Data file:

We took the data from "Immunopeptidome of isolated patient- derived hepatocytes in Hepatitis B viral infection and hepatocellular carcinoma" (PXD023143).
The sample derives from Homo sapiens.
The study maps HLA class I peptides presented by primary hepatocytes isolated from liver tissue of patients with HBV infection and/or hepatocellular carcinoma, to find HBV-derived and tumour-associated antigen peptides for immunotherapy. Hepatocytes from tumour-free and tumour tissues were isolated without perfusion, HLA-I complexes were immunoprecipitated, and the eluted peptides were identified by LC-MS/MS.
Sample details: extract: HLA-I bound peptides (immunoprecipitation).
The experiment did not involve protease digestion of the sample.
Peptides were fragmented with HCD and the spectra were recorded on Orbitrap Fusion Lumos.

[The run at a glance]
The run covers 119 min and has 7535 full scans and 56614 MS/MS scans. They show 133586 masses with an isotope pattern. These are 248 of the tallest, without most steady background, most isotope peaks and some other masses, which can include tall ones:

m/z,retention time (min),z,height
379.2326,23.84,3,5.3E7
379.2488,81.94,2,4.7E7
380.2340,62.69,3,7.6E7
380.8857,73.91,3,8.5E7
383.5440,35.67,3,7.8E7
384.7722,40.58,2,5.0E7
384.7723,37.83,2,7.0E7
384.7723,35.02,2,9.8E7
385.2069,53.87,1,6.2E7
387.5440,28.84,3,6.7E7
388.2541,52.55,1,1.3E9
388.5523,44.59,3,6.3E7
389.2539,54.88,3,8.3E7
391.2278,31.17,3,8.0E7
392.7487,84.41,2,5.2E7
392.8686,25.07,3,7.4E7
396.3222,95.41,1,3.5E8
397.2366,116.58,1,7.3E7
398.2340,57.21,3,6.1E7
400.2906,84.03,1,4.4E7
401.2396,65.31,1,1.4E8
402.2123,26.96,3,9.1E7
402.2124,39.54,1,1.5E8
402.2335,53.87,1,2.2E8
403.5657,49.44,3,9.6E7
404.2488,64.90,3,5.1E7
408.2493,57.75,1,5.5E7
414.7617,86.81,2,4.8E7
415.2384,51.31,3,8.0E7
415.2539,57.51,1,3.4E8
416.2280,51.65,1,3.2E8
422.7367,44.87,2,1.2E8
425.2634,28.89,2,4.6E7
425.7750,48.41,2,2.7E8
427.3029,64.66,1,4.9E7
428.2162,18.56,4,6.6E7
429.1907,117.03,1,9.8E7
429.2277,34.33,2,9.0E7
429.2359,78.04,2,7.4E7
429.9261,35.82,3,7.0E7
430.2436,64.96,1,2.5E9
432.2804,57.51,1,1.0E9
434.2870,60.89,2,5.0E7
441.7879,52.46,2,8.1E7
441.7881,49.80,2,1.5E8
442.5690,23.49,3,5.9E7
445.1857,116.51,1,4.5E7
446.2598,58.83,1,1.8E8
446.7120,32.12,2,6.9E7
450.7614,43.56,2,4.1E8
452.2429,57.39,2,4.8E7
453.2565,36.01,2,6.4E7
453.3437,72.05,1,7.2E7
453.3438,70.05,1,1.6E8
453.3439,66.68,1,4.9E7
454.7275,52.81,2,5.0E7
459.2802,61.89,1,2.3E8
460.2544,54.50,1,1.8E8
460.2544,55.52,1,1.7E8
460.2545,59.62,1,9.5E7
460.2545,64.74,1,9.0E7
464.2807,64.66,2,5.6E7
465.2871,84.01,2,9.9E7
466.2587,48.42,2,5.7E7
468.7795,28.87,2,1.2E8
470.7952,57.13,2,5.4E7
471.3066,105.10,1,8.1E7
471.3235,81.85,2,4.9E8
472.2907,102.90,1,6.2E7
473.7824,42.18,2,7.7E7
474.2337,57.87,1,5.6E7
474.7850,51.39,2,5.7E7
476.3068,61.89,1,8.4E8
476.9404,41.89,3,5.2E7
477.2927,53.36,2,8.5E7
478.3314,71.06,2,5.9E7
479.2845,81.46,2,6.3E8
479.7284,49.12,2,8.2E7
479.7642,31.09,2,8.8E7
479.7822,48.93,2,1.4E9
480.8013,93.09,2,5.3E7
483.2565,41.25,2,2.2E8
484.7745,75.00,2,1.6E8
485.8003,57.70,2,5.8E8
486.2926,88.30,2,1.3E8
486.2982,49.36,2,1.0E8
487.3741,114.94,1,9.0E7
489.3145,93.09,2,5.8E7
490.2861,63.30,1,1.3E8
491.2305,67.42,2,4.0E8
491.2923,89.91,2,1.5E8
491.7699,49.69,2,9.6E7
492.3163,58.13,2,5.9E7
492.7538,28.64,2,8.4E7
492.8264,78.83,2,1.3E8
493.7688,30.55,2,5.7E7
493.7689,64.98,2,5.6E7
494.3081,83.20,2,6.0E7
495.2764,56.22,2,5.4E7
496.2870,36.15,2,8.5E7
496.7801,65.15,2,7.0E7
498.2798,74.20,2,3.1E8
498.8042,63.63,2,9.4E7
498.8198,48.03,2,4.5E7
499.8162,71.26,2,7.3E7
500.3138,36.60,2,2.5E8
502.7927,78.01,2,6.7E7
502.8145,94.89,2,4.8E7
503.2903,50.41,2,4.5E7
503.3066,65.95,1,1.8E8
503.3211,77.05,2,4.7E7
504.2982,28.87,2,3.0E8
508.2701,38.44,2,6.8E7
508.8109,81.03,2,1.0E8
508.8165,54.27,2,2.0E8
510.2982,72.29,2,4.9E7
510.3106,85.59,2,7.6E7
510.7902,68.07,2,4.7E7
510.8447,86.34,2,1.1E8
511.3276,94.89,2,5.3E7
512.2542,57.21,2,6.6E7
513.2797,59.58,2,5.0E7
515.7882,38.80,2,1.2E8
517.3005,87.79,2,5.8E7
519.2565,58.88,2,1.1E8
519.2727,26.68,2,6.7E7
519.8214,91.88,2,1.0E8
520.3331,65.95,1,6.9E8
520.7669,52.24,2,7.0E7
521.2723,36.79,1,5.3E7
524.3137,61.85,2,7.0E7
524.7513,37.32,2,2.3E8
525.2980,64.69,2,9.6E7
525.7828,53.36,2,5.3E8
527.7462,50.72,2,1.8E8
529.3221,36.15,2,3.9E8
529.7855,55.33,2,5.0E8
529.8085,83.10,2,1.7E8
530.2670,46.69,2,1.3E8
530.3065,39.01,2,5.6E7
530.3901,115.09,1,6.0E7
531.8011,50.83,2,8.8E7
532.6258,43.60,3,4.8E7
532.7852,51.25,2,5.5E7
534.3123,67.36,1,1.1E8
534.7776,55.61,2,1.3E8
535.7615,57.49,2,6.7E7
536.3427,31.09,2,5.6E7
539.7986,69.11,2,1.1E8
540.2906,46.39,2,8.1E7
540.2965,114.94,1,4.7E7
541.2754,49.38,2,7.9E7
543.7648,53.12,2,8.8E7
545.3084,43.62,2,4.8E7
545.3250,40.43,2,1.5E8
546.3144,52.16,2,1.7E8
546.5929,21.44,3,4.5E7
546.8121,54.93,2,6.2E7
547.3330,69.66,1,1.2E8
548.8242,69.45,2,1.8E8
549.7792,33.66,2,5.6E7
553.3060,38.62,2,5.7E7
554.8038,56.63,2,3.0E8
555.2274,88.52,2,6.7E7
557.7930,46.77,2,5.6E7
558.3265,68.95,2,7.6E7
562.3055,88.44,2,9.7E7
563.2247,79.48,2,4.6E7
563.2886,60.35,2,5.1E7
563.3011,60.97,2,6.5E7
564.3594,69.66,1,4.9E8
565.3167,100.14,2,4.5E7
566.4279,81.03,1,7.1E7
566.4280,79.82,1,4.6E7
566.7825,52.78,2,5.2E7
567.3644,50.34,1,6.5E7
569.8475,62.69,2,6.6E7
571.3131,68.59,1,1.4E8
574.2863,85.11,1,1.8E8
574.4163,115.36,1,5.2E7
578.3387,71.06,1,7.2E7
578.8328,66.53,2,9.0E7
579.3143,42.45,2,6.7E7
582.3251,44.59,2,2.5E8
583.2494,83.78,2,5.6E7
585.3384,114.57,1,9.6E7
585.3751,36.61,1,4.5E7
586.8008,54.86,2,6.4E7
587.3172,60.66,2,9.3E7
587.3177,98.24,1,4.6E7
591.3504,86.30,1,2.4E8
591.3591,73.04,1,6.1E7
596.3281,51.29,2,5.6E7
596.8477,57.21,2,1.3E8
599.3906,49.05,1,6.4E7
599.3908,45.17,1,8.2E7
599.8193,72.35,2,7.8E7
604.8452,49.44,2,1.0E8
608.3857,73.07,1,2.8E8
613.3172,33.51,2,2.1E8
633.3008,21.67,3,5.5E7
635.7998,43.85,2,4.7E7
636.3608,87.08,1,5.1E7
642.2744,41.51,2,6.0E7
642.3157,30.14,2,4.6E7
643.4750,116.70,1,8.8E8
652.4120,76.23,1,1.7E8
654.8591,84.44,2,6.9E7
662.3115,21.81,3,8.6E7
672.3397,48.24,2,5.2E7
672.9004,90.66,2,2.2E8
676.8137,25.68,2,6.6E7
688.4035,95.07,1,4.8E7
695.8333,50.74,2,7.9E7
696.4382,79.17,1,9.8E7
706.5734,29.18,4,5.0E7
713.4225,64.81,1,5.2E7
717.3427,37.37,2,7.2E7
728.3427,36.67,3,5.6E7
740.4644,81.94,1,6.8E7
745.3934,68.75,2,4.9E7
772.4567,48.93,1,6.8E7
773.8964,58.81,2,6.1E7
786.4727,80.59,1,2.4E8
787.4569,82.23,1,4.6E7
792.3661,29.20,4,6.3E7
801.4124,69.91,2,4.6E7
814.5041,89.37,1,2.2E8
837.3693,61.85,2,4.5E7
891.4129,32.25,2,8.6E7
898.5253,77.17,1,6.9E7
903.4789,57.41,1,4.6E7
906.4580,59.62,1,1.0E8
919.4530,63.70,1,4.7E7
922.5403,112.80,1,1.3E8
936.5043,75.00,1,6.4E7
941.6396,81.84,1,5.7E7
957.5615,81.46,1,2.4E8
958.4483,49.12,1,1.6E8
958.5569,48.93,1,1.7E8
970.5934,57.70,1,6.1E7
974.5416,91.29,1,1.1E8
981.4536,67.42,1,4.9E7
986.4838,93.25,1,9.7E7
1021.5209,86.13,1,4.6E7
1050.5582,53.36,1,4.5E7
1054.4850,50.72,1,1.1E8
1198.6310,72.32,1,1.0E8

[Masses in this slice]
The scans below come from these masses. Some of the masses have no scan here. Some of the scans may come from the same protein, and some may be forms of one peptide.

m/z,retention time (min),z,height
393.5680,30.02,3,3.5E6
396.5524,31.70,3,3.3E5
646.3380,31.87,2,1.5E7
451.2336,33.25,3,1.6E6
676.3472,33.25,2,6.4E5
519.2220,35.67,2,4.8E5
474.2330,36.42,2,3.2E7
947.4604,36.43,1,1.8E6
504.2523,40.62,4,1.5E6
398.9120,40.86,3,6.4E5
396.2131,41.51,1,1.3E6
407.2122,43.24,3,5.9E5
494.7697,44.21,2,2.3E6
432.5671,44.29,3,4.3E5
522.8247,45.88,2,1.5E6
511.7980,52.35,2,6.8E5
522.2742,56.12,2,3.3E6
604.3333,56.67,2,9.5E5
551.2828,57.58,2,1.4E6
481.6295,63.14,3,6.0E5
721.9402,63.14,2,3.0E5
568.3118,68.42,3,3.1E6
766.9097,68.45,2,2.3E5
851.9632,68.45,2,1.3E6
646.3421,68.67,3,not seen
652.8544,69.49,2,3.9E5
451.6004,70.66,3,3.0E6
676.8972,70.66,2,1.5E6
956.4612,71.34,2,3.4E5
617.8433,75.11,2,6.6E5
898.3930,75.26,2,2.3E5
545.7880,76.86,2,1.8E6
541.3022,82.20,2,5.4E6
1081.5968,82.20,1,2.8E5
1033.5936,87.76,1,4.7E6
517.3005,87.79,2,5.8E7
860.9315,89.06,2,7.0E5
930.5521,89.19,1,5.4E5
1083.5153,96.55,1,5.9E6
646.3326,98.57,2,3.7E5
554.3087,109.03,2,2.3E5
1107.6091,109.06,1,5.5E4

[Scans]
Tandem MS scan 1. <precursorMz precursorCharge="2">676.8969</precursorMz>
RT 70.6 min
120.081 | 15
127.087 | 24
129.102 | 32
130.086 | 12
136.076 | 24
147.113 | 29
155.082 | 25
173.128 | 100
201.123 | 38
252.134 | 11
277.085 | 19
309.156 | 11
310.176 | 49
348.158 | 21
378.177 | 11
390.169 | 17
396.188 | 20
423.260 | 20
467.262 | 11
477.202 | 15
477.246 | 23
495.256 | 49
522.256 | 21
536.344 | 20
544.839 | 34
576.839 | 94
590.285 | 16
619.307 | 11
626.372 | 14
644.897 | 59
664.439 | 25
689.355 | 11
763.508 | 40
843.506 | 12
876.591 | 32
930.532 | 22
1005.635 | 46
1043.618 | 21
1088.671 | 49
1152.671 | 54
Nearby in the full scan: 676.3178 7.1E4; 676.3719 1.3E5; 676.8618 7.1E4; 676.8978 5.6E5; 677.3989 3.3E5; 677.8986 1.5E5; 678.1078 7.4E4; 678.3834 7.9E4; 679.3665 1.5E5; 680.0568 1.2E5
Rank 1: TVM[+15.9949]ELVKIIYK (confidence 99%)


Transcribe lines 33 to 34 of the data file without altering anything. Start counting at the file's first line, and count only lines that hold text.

402.2335,53.87,1,2.2E8
403.5657,49.44,3,9.6E7